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Skolithos Ichnofossils
Skolithos
ichnofossils
are trace fossils (ichnos is Greek for footprint). They are evidence of faunal activity as opposed to regular fossils, which consist of molds or casts of skeletal components or body impressions. A trace fossil is a sedimentologic or lithologic impression attributed to activity of an animal or plant. Ichnofossils are divided into categories according to the type of activity indicated; locomotion (Repichnia), resting (Cubichnia), dwelling (Domichnia), feeding (Fodinichnia) and grazing (Pascichnia). Skolithos ichnofossils are of the dwelling, or Domichnia type, which can include burrows, borings, or other imprint type indications.

The primary use of trace fossils is in the interpretation of the paleoenvironment. An ichnofacies is a group of ichnofossils distributed over a wide enough area to characterize the environment. Ichnofacies are distinguished in type by their predominance in fresh or salt water and in their distance from the shoreline or littoral. They range from the Scoyenia ichnofacies which may be footprints on firm ground to the Nereites ichnofacies which are typically grazing traces in deep water offshore. The Skolithos ichnofacies are characteristic of soft intertidal or shallow subtidal marine environments.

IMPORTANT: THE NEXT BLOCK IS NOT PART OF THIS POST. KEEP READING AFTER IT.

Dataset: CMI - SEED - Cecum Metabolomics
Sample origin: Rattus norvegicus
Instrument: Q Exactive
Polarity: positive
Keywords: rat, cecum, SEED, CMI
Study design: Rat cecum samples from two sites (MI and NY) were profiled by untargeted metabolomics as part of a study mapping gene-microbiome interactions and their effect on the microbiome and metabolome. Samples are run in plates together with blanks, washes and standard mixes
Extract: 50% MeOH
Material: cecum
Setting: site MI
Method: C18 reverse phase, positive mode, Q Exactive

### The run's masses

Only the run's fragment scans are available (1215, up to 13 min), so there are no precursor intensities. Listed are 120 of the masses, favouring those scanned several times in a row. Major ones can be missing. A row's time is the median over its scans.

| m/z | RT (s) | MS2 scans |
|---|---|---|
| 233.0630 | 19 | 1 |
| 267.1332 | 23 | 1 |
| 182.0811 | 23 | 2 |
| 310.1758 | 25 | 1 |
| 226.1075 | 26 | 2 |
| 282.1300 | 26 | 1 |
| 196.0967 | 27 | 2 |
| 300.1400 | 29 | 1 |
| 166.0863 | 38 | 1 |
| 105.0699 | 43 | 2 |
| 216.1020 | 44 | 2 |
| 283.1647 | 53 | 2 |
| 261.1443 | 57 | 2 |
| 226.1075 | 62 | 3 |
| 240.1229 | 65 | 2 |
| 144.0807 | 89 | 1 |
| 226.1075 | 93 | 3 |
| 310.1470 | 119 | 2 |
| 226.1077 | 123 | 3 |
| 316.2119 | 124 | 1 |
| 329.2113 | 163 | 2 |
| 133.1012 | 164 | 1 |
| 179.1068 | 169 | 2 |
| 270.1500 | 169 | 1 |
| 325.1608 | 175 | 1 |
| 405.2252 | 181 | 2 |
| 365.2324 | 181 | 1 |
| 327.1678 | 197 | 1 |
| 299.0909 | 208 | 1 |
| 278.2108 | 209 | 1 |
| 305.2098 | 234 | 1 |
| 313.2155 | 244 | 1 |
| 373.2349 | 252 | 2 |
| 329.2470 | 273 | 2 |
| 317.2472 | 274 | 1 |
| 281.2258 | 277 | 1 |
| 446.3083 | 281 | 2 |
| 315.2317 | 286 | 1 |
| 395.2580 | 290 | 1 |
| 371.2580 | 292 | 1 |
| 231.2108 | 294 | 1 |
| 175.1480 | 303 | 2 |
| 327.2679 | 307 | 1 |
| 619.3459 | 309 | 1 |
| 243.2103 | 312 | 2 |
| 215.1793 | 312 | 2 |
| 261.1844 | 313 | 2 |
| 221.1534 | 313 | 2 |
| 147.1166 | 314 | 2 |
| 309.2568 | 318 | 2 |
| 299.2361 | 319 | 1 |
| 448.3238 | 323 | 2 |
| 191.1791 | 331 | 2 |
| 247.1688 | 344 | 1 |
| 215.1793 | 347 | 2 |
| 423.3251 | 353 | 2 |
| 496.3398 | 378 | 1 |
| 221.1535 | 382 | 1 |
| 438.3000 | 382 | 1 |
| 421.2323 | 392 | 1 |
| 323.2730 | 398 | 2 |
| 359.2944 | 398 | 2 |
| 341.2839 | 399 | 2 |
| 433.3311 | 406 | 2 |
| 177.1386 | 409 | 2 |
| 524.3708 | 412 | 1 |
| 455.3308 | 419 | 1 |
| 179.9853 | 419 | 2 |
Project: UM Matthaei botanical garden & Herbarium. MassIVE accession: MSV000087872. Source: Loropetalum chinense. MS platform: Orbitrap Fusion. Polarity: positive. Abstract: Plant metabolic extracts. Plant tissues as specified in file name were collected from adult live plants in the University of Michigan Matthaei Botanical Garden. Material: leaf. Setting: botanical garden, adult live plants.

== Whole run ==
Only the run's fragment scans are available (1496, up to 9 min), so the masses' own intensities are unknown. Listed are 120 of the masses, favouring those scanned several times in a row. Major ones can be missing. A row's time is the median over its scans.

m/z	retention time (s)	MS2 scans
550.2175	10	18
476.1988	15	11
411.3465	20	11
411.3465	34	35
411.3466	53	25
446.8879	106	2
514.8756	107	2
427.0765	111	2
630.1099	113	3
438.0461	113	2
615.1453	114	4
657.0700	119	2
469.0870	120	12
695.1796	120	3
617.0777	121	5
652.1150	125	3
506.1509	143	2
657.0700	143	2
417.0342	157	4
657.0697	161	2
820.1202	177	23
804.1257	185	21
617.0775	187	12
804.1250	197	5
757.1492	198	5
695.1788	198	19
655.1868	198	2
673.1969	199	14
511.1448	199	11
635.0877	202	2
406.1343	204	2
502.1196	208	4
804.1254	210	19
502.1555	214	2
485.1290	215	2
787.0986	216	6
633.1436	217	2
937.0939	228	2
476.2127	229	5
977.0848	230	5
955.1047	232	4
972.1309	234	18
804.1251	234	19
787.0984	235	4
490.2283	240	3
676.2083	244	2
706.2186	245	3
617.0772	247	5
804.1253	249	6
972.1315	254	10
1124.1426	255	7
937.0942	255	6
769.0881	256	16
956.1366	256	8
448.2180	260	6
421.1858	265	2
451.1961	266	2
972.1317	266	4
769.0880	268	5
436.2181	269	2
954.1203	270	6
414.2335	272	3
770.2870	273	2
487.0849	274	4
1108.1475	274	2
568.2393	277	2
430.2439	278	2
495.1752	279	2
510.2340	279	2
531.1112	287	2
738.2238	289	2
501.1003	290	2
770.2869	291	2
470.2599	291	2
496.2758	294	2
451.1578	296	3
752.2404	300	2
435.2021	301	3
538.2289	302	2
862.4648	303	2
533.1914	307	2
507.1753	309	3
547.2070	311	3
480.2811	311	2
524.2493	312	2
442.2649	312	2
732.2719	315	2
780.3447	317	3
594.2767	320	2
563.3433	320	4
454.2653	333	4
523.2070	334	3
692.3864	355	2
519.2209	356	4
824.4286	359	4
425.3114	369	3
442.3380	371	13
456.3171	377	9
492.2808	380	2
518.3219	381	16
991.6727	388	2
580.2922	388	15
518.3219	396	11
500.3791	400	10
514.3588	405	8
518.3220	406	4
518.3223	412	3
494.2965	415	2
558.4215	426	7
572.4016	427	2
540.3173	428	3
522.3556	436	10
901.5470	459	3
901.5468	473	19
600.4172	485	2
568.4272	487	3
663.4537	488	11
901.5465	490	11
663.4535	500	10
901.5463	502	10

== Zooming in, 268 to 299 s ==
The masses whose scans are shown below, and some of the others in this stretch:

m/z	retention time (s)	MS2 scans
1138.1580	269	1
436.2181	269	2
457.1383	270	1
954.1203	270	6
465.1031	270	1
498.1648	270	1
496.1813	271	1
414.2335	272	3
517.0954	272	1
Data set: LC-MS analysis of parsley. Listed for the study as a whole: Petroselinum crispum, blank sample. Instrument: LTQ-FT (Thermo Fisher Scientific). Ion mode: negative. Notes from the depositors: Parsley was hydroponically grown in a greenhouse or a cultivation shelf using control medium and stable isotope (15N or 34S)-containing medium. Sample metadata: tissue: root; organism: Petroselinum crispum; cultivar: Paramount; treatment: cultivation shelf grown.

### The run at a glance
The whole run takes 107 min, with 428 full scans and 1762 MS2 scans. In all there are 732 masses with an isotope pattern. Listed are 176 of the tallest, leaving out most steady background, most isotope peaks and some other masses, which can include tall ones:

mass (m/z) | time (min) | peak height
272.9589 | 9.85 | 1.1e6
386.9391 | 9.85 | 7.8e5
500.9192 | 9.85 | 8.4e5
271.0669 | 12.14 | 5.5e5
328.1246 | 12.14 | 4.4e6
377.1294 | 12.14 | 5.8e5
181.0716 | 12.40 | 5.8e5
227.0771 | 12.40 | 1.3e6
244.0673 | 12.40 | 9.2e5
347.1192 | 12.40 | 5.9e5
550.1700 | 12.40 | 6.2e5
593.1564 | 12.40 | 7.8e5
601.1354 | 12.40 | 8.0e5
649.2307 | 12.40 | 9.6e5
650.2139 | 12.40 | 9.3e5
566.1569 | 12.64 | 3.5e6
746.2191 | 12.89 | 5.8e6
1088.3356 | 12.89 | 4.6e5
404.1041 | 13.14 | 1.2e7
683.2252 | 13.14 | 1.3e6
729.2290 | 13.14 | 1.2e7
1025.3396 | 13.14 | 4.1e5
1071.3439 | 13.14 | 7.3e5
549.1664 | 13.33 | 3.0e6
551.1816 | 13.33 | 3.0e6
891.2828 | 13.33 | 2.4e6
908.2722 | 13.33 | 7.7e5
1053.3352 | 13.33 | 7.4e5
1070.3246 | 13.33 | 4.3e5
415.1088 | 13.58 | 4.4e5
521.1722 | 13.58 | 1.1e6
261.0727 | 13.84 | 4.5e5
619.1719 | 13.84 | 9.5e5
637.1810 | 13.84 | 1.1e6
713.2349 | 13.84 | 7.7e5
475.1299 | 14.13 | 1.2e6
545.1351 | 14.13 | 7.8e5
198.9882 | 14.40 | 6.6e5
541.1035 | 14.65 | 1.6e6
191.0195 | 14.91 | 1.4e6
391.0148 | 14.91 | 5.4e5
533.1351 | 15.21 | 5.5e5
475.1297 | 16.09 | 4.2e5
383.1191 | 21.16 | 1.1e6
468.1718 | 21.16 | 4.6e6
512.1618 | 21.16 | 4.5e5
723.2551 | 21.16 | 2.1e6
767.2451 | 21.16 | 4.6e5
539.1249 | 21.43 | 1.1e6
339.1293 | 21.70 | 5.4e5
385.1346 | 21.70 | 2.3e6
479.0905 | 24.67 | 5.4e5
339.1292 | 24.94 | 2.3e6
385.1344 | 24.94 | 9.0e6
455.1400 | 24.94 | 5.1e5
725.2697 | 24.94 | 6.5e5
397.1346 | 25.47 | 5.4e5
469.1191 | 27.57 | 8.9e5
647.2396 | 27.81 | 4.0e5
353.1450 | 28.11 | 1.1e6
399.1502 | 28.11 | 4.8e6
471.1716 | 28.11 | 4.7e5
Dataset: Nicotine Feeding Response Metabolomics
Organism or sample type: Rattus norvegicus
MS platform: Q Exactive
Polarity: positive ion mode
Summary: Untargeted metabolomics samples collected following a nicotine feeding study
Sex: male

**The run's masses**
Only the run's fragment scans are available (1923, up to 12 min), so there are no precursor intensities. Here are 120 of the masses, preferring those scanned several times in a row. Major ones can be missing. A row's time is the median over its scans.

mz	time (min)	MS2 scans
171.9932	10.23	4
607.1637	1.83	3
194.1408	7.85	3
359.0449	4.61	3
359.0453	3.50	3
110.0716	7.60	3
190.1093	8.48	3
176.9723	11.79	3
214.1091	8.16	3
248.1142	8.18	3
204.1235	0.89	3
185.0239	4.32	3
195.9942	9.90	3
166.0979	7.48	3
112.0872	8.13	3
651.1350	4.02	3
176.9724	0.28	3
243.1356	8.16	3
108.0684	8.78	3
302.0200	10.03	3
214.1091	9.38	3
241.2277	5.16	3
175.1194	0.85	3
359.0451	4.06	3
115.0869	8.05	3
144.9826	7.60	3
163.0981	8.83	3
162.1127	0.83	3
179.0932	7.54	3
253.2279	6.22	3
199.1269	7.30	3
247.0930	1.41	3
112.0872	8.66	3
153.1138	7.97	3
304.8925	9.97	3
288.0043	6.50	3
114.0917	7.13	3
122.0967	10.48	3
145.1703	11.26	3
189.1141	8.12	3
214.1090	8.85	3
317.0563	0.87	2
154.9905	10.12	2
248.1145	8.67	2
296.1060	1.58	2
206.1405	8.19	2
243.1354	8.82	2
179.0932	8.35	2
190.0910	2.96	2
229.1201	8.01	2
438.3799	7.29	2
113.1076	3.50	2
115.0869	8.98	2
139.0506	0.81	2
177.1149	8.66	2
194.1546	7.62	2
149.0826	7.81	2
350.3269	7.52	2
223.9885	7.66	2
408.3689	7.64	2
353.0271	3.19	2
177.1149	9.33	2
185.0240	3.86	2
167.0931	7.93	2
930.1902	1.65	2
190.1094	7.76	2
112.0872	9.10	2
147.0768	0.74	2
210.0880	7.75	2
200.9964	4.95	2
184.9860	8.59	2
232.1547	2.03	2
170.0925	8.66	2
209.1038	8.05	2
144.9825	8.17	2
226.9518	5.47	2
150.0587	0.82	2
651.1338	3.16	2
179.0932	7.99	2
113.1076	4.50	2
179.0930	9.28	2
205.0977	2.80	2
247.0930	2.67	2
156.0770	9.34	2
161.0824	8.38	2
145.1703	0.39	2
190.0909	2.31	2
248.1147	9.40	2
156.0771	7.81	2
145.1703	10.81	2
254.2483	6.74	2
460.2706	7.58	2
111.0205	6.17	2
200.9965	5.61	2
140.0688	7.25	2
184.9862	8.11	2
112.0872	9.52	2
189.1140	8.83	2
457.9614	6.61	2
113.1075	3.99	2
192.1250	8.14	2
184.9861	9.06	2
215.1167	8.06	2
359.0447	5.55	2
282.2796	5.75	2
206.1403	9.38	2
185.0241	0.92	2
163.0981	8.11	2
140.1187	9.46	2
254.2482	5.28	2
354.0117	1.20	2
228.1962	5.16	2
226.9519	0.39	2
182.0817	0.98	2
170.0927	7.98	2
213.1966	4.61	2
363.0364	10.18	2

The Harpers and Erwin (Antietam) Formations are characterized by thick-bedded quartzite in which dense ichnofacies of Skolithos tubes are present. It was at one time hypothesized that these were plant stems or were caused by rising gas bubbles. It is now believed that they were caused by phoronid worms, a phylum of marine invertebrates with an elongated, nonsegmented body that burrow in the sand or mud. This indicates that the paleoenvironment of these formations was a tidal zone, which supports the geologic theory that the quartzite beds were formed by the erosion of the Grenville Mountains about 500 million years ago.